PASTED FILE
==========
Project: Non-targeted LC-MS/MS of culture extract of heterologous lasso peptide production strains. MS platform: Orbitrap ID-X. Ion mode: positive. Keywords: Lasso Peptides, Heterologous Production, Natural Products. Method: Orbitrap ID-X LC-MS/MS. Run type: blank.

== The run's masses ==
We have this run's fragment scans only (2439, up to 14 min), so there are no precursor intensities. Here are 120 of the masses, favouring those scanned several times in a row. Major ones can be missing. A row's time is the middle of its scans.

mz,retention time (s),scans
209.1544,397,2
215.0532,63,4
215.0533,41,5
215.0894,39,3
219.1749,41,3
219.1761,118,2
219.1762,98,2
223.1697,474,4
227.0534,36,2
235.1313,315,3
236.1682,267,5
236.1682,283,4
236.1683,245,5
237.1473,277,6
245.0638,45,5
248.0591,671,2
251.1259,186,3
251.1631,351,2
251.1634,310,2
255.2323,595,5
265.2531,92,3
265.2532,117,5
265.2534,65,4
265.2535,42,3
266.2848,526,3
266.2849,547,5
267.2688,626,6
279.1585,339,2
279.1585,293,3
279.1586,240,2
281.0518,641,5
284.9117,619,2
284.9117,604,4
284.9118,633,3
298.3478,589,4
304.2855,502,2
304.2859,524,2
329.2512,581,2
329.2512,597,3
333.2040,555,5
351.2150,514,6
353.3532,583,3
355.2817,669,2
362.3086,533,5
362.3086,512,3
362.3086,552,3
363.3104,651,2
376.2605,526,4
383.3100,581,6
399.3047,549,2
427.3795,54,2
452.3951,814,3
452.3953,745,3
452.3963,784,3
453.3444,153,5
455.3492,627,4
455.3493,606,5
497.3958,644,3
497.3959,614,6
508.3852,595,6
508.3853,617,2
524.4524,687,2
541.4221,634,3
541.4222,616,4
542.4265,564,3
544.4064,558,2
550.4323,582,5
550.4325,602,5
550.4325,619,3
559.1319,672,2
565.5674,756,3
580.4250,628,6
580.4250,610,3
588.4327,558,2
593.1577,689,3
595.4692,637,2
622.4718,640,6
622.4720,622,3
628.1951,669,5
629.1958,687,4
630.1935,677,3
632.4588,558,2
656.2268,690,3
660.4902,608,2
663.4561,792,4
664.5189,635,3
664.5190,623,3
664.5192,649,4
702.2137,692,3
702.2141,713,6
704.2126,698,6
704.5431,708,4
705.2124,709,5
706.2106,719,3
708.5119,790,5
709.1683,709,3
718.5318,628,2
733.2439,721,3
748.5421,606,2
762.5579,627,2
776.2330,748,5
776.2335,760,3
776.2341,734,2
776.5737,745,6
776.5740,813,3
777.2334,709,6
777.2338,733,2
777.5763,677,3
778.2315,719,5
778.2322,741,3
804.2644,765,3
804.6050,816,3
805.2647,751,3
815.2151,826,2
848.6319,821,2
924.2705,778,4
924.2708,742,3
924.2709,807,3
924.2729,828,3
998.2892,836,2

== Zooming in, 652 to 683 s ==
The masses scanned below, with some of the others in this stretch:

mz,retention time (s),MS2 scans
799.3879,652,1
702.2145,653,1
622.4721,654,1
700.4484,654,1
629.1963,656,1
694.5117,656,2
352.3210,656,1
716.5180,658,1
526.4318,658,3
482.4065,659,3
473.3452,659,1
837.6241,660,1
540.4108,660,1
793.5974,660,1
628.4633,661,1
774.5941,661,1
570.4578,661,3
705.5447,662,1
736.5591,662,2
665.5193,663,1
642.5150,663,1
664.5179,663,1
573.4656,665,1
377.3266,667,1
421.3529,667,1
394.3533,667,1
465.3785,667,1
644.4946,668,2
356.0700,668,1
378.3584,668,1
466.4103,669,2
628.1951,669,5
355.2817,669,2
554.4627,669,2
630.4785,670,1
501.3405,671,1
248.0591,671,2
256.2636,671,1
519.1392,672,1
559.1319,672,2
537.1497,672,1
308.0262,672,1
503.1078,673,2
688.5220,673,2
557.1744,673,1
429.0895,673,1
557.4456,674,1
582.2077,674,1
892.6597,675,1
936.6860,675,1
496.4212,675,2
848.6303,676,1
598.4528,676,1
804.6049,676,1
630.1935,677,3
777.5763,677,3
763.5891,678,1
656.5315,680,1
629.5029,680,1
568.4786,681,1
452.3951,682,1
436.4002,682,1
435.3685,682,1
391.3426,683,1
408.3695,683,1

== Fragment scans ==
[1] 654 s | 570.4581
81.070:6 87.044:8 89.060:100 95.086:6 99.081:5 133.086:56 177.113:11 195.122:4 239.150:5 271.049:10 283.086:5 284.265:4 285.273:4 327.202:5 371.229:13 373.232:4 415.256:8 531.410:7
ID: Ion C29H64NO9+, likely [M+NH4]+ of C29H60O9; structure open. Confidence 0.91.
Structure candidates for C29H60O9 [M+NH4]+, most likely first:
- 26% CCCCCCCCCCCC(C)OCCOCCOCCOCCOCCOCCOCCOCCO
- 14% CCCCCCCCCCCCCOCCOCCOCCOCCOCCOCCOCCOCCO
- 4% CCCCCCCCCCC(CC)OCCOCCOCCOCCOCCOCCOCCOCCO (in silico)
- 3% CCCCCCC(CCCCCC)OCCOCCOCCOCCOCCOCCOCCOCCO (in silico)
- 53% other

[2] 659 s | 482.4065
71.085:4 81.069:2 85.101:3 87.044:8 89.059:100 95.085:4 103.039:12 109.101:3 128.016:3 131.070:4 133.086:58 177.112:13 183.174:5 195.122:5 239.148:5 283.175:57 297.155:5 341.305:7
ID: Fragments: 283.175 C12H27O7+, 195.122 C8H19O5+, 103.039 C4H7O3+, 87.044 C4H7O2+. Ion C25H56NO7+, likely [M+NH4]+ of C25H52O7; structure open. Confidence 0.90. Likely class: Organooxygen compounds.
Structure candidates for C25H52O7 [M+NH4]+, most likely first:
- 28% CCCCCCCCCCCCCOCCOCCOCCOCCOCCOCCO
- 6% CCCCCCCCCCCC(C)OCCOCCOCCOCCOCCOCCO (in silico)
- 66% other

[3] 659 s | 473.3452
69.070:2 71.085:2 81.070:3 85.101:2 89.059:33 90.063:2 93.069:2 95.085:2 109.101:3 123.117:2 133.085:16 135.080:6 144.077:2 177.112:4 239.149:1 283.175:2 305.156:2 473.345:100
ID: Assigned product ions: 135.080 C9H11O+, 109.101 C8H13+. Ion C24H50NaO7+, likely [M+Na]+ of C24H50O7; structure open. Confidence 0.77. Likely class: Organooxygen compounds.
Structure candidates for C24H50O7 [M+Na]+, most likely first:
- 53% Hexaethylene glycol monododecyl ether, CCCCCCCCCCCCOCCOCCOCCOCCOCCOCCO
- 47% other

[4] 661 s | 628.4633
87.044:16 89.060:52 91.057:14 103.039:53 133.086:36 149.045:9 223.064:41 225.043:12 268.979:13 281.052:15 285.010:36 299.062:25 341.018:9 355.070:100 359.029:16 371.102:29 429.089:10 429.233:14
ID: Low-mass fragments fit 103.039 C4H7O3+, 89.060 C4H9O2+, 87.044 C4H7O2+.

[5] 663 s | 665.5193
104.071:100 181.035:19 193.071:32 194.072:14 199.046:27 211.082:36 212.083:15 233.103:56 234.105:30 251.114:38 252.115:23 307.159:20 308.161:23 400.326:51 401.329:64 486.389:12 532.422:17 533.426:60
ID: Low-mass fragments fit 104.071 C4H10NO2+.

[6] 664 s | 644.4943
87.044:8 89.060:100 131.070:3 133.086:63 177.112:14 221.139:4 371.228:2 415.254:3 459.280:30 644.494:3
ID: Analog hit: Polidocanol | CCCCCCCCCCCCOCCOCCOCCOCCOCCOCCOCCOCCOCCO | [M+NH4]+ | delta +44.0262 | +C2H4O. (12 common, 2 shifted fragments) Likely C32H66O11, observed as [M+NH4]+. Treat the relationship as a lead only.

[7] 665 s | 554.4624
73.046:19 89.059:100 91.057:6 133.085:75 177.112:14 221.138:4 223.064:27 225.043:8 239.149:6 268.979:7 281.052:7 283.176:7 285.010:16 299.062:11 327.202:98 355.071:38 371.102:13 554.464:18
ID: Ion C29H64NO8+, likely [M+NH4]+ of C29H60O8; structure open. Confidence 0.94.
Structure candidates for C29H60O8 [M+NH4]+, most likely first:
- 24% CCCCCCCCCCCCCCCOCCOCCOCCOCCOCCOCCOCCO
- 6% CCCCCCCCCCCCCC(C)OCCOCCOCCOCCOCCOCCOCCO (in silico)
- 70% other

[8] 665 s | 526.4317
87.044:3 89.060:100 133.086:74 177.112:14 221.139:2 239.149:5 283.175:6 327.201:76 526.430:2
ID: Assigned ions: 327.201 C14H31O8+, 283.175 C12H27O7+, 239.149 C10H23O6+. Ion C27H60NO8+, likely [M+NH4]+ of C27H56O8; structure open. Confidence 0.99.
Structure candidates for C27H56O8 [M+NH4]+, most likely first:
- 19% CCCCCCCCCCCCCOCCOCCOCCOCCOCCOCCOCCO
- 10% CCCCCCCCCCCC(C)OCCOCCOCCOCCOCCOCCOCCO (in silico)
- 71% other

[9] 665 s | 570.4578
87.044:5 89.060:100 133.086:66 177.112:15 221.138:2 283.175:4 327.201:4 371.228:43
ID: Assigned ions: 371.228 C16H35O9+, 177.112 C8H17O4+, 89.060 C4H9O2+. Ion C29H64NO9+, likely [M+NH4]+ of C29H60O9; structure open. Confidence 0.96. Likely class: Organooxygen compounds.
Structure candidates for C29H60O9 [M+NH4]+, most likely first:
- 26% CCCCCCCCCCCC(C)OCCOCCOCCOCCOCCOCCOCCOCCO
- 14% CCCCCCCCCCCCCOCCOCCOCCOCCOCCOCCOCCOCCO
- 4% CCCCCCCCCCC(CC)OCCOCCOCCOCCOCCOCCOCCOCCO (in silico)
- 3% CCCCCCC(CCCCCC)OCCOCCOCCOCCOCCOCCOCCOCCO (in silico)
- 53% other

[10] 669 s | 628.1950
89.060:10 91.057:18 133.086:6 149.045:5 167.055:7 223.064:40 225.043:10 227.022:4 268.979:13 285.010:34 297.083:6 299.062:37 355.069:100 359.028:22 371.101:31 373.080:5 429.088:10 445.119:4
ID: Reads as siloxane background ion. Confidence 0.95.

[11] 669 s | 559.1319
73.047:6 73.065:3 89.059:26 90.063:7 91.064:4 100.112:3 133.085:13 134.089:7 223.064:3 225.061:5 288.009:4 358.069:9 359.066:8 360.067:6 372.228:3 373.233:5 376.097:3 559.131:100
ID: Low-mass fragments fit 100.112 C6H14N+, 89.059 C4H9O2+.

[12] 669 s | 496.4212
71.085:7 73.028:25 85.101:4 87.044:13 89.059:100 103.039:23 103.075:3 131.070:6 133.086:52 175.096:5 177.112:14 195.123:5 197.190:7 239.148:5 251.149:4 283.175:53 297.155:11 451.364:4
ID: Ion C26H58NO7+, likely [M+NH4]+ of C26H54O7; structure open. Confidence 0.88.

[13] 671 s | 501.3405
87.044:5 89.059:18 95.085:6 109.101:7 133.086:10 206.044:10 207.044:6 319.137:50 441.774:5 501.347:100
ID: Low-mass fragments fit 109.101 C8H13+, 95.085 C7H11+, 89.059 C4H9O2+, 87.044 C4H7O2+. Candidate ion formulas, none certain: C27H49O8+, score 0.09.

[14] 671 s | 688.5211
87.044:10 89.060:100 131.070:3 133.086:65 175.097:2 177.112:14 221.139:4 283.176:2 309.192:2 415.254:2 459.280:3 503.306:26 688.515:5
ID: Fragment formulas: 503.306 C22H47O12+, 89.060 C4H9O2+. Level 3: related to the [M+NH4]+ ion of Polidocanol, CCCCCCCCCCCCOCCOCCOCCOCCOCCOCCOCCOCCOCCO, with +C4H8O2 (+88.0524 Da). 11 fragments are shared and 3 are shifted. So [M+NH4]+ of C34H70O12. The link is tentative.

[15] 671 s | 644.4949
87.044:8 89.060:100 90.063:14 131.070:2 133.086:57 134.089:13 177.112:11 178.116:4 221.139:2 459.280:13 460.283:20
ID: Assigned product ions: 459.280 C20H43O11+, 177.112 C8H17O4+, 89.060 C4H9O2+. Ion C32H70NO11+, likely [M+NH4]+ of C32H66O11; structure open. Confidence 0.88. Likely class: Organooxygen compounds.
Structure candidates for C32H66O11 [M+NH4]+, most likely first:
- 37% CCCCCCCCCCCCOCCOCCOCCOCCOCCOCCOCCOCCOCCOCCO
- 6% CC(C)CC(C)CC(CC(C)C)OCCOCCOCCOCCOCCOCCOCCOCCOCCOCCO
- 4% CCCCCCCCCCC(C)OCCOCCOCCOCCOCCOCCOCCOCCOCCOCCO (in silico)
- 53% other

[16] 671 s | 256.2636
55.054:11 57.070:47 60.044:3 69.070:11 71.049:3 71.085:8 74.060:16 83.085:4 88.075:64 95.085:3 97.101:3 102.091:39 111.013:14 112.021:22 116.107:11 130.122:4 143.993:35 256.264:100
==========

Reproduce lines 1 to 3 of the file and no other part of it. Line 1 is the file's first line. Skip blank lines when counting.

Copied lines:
Project: Non-targeted LC-MS/MS of culture extract of heterologous lasso peptide production strains. MS platform: Orbitrap ID-X. Ion mode: positive. Keywords: Lasso Peptides, Heterologous Production, Natural Products. Method: Orbitrap ID-X LC-MS/MS. Run type: blank.

== The run's masses ==
We have this run's fragment scans only (2439, up to 14 min), so there are no precursor intensities. Here are 120 of the masses, favouring those scanned several times in a row. Major ones can be missing. A row's time is the middle of its scans.